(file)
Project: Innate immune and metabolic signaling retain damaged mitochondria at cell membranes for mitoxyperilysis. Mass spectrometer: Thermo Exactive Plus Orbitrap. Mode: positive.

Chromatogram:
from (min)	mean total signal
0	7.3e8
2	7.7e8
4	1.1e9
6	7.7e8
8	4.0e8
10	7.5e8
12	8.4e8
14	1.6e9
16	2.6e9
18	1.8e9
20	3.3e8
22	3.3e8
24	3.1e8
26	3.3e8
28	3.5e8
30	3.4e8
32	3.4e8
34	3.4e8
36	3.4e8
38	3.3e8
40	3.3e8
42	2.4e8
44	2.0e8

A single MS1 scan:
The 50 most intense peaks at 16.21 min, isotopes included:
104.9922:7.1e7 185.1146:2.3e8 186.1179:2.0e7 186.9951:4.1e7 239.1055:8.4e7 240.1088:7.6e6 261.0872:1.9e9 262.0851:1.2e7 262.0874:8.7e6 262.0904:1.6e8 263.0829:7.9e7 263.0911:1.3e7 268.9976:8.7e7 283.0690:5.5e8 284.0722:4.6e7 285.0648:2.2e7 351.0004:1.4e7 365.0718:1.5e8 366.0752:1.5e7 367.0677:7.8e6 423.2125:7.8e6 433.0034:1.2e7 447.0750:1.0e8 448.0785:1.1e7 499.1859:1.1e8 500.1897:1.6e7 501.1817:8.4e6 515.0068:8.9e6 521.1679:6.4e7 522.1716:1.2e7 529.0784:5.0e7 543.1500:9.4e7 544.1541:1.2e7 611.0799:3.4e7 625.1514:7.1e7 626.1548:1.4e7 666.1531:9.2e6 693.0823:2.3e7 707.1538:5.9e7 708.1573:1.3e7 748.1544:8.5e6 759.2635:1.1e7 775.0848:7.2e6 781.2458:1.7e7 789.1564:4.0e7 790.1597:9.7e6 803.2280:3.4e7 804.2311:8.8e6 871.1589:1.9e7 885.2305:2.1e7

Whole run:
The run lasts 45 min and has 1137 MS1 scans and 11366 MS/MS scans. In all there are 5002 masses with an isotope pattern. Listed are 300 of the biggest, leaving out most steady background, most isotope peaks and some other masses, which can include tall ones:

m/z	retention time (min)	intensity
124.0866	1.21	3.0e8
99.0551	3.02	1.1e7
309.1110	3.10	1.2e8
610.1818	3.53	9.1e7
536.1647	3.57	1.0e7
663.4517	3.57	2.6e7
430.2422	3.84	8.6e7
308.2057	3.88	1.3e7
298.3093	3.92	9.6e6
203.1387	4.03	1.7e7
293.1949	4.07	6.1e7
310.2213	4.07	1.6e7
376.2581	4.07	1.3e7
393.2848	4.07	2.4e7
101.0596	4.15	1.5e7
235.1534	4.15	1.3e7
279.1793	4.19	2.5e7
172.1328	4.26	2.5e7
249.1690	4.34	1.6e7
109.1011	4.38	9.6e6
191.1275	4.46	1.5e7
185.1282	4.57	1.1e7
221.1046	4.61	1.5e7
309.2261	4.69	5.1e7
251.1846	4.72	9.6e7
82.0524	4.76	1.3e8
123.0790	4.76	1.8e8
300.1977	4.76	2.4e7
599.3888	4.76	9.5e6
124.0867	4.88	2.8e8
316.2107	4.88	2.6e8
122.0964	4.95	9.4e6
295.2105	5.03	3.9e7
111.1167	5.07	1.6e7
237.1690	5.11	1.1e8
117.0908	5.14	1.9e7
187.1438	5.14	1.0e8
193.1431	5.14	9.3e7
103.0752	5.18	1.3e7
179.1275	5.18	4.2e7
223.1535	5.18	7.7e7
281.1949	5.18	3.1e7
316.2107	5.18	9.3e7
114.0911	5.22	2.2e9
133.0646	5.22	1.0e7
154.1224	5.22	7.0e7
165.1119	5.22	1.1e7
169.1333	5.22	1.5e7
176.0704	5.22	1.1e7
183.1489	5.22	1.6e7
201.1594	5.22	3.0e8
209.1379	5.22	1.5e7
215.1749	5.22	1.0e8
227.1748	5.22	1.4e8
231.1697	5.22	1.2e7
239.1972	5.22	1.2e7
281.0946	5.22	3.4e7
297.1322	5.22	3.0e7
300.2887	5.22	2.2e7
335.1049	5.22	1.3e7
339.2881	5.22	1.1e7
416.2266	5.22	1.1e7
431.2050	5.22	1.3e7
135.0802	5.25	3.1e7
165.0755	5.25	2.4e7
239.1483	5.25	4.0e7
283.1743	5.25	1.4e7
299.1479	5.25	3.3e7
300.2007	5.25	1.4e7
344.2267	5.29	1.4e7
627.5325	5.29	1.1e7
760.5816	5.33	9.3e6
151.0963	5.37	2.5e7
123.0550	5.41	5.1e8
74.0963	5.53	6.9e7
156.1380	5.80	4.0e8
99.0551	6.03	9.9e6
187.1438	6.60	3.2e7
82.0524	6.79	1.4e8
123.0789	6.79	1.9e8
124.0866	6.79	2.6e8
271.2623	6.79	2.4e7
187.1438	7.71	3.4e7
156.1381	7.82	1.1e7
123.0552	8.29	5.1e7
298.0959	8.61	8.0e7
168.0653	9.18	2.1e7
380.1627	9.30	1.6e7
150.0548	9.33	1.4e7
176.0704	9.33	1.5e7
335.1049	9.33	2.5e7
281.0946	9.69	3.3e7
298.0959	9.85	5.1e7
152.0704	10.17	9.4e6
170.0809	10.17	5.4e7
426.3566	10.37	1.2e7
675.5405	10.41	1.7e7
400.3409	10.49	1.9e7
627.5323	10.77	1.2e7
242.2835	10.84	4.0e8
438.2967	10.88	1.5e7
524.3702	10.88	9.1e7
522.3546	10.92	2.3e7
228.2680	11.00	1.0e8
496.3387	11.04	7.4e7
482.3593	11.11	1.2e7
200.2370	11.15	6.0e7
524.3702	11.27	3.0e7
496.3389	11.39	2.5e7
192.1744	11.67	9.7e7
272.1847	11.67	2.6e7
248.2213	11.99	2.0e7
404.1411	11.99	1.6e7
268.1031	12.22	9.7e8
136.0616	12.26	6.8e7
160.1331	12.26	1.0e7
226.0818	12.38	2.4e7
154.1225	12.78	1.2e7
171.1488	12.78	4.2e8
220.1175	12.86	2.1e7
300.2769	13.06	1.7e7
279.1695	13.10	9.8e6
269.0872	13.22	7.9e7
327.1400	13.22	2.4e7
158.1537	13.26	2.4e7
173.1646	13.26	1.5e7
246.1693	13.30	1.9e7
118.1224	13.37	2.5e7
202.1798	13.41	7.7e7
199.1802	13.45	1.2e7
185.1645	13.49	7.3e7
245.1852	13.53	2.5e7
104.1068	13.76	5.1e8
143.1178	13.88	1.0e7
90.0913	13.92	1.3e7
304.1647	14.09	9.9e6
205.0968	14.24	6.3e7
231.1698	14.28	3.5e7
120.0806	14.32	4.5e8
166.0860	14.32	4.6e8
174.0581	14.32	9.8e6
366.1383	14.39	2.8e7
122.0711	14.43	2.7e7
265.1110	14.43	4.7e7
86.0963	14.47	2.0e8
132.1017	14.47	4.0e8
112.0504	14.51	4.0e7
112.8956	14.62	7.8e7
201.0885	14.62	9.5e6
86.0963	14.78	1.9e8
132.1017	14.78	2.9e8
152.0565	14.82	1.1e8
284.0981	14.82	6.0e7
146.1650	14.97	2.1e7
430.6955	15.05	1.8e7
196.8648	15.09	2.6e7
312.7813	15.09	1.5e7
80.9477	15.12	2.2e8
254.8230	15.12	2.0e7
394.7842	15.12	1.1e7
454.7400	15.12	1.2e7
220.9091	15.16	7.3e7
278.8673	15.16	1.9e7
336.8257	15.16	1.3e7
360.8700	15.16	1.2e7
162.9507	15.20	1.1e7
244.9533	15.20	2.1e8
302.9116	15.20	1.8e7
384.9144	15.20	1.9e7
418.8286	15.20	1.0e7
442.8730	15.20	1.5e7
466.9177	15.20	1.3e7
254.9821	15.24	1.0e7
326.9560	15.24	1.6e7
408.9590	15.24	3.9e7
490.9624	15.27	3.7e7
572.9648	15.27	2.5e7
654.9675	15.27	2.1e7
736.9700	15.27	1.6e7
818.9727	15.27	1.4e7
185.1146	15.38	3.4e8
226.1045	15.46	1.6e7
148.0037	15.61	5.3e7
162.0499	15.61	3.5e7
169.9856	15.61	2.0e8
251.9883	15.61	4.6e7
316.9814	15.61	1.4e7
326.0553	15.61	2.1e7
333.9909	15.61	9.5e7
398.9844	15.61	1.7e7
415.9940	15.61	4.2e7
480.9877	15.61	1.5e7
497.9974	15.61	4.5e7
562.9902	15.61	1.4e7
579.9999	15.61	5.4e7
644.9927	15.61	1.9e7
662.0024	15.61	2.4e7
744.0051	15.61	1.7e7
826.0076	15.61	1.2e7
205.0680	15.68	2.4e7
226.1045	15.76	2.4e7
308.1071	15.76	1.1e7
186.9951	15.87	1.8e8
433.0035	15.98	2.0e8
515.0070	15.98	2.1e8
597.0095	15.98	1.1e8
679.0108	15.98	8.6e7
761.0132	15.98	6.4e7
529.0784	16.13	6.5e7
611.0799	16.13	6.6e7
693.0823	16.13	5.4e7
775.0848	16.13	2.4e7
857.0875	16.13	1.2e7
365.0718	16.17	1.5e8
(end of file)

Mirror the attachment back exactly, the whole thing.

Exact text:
Project: Innate immune and metabolic signaling retain damaged mitochondria at cell membranes for mitoxyperilysis. Mass spectrometer: Thermo Exactive Plus Orbitrap. Mode: positive.

Chromatogram:
from (min)	mean total signal
0	7.3e8
2	7.7e8
4	1.1e9
6	7.7e8
8	4.0e8
10	7.5e8
12	8.4e8
14	1.6e9
16	2.6e9
18	1.8e9
20	3.3e8
22	3.3e8
24	3.1e8
26	3.3e8
28	3.5e8
30	3.4e8
32	3.4e8
34	3.4e8
36	3.4e8
38	3.3e8
40	3.3e8
42	2.4e8
44	2.0e8

A single MS1 scan:
The 50 most intense peaks at 16.21 min, isotopes included:
104.9922:7.1e7 185.1146:2.3e8 186.1179:2.0e7 186.9951:4.1e7 239.1055:8.4e7 240.1088:7.6e6 261.0872:1.9e9 262.0851:1.2e7 262.0874:8.7e6 262.0904:1.6e8 263.0829:7.9e7 263.0911:1.3e7 268.9976:8.7e7 283.0690:5.5e8 284.0722:4.6e7 285.0648:2.2e7 351.0004:1.4e7 365.0718:1.5e8 366.0752:1.5e7 367.0677:7.8e6 423.2125:7.8e6 433.0034:1.2e7 447.0750:1.0e8 448.0785:1.1e7 499.1859:1.1e8 500.1897:1.6e7 501.1817:8.4e6 515.0068:8.9e6 521.1679:6.4e7 522.1716:1.2e7 529.0784:5.0e7 543.1500:9.4e7 544.1541:1.2e7 611.0799:3.4e7 625.1514:7.1e7 626.1548:1.4e7 666.1531:9.2e6 693.0823:2.3e7 707.1538:5.9e7 708.1573:1.3e7 748.1544:8.5e6 759.2635:1.1e7 775.0848:7.2e6 781.2458:1.7e7 789.1564:4.0e7 790.1597:9.7e6 803.2280:3.4e7 804.2311:8.8e6 871.1589:1.9e7 885.2305:2.1e7

Whole run:
The run lasts 45 min and has 1137 MS1 scans and 11366 MS/MS scans. In all there are 5002 masses with an isotope pattern. Listed are 300 of the biggest, leaving out most steady background, most isotope peaks and some other masses, which can include tall ones:

m/z	retention time (min)	intensity
124.0866	1.21	3.0e8
99.0551	3.02	1.1e7
309.1110	3.10	1.2e8
610.1818	3.53	9.1e7
536.1647	3.57	1.0e7
663.4517	3.57	2.6e7
430.2422	3.84	8.6e7
308.2057	3.88	1.3e7
298.3093	3.92	9.6e6
203.1387	4.03	1.7e7
293.1949	4.07	6.1e7
310.2213	4.07	1.6e7
376.2581	4.07	1.3e7
393.2848	4.07	2.4e7
101.0596	4.15	1.5e7
235.1534	4.15	1.3e7
279.1793	4.19	2.5e7
172.1328	4.26	2.5e7
249.1690	4.34	1.6e7
109.1011	4.38	9.6e6
191.1275	4.46	1.5e7
185.1282	4.57	1.1e7
221.1046	4.61	1.5e7
309.2261	4.69	5.1e7
251.1846	4.72	9.6e7
82.0524	4.76	1.3e8
123.0790	4.76	1.8e8
300.1977	4.76	2.4e7
599.3888	4.76	9.5e6
124.0867	4.88	2.8e8
316.2107	4.88	2.6e8
122.0964	4.95	9.4e6
295.2105	5.03	3.9e7
111.1167	5.07	1.6e7
237.1690	5.11	1.1e8
117.0908	5.14	1.9e7
187.1438	5.14	1.0e8
193.1431	5.14	9.3e7
103.0752	5.18	1.3e7
179.1275	5.18	4.2e7
223.1535	5.18	7.7e7
281.1949	5.18	3.1e7
316.2107	5.18	9.3e7
114.0911	5.22	2.2e9
133.0646	5.22	1.0e7
154.1224	5.22	7.0e7
165.1119	5.22	1.1e7
169.1333	5.22	1.5e7
176.0704	5.22	1.1e7
183.1489	5.22	1.6e7
201.1594	5.22	3.0e8
209.1379	5.22	1.5e7
215.1749	5.22	1.0e8
227.1748	5.22	1.4e8
231.1697	5.22	1.2e7
239.1972	5.22	1.2e7
281.0946	5.22	3.4e7
297.1322	5.22	3.0e7
300.2887	5.22	2.2e7
335.1049	5.22	1.3e7
339.2881	5.22	1.1e7
416.2266	5.22	1.1e7
431.2050	5.22	1.3e7
135.0802	5.25	3.1e7
165.0755	5.25	2.4e7
239.1483	5.25	4.0e7
283.1743	5.25	1.4e7
299.1479	5.25	3.3e7
300.2007	5.25	1.4e7
344.2267	5.29	1.4e7
627.5325	5.29	1.1e7
760.5816	5.33	9.3e6
151.0963	5.37	2.5e7
123.0550	5.41	5.1e8
74.0963	5.53	6.9e7
156.1380	5.80	4.0e8
99.0551	6.03	9.9e6
187.1438	6.60	3.2e7
82.0524	6.79	1.4e8
123.0789	6.79	1.9e8
124.0866	6.79	2.6e8
271.2623	6.79	2.4e7
187.1438	7.71	3.4e7
156.1381	7.82	1.1e7
123.0552	8.29	5.1e7
298.0959	8.61	8.0e7
168.0653	9.18	2.1e7
380.1627	9.30	1.6e7
150.0548	9.33	1.4e7
176.0704	9.33	1.5e7
335.1049	9.33	2.5e7
281.0946	9.69	3.3e7
298.0959	9.85	5.1e7
152.0704	10.17	9.4e6
170.0809	10.17	5.4e7
426.3566	10.37	1.2e7
675.5405	10.41	1.7e7
400.3409	10.49	1.9e7
627.5323	10.77	1.2e7
242.2835	10.84	4.0e8
438.2967	10.88	1.5e7
524.3702	10.88	9.1e7
522.3546	10.92	2.3e7
228.2680	11.00	1.0e8
496.3387	11.04	7.4e7
482.3593	11.11	1.2e7
200.2370	11.15	6.0e7
524.3702	11.27	3.0e7
496.3389	11.39	2.5e7
192.1744	11.67	9.7e7
272.1847	11.67	2.6e7
248.2213	11.99	2.0e7
404.1411	11.99	1.6e7
268.1031	12.22	9.7e8
136.0616	12.26	6.8e7
160.1331	12.26	1.0e7
226.0818	12.38	2.4e7
154.1225	12.78	1.2e7
171.1488	12.78	4.2e8
220.1175	12.86	2.1e7
300.2769	13.06	1.7e7
279.1695	13.10	9.8e6
269.0872	13.22	7.9e7
327.1400	13.22	2.4e7
158.1537	13.26	2.4e7
173.1646	13.26	1.5e7
246.1693	13.30	1.9e7
118.1224	13.37	2.5e7
202.1798	13.41	7.7e7
199.1802	13.45	1.2e7
185.1645	13.49	7.3e7
245.1852	13.53	2.5e7
104.1068	13.76	5.1e8
143.1178	13.88	1.0e7
90.0913	13.92	1.3e7
304.1647	14.09	9.9e6
205.0968	14.24	6.3e7
231.1698	14.28	3.5e7
120.0806	14.32	4.5e8
166.0860	14.32	4.6e8
174.0581	14.32	9.8e6
366.1383	14.39	2.8e7
122.0711	14.43	2.7e7
265.1110	14.43	4.7e7
86.0963	14.47	2.0e8
132.1017	14.47	4.0e8
112.0504	14.51	4.0e7
112.8956	14.62	7.8e7
201.0885	14.62	9.5e6
86.0963	14.78	1.9e8
132.1017	14.78	2.9e8
152.0565	14.82	1.1e8
284.0981	14.82	6.0e7
146.1650	14.97	2.1e7
430.6955	15.05	1.8e7
196.8648	15.09	2.6e7
312.7813	15.09	1.5e7
80.9477	15.12	2.2e8
254.8230	15.12	2.0e7
394.7842	15.12	1.1e7
454.7400	15.12	1.2e7
220.9091	15.16	7.3e7
278.8673	15.16	1.9e7
336.8257	15.16	1.3e7
360.8700	15.16	1.2e7
162.9507	15.20	1.1e7
244.9533	15.20	2.1e8
302.9116	15.20	1.8e7
384.9144	15.20	1.9e7
418.8286	15.20	1.0e7
442.8730	15.20	1.5e7
466.9177	15.20	1.3e7
254.9821	15.24	1.0e7
326.9560	15.24	1.6e7
408.9590	15.24	3.9e7
490.9624	15.27	3.7e7
572.9648	15.27	2.5e7
654.9675	15.27	2.1e7
736.9700	15.27	1.6e7
818.9727	15.27	1.4e7
185.1146	15.38	3.4e8
226.1045	15.46	1.6e7
148.0037	15.61	5.3e7
162.0499	15.61	3.5e7
169.9856	15.61	2.0e8
251.9883	15.61	4.6e7
316.9814	15.61	1.4e7
326.0553	15.61	2.1e7
333.9909	15.61	9.5e7
398.9844	15.61	1.7e7
415.9940	15.61	4.2e7
480.9877	15.61	1.5e7
497.9974	15.61	4.5e7
562.9902	15.61	1.4e7
579.9999	15.61	5.4e7
644.9927	15.61	1.9e7
662.0024	15.61	2.4e7
744.0051	15.61	1.7e7
826.0076	15.61	1.2e7
205.0680	15.68	2.4e7
226.1045	15.76	2.4e7
308.1071	15.76	1.1e7
186.9951	15.87	1.8e8
433.0035	15.98	2.0e8
515.0070	15.98	2.1e8
597.0095	15.98	1.1e8
679.0108	15.98	8.6e7
761.0132	15.98	6.4e7
529.0784	16.13	6.5e7
611.0799	16.13	6.6e7
693.0823	16.13	5.4e7
775.0848	16.13	2.4e7
857.0875	16.13	1.2e7
365.0718	16.17	1.5e8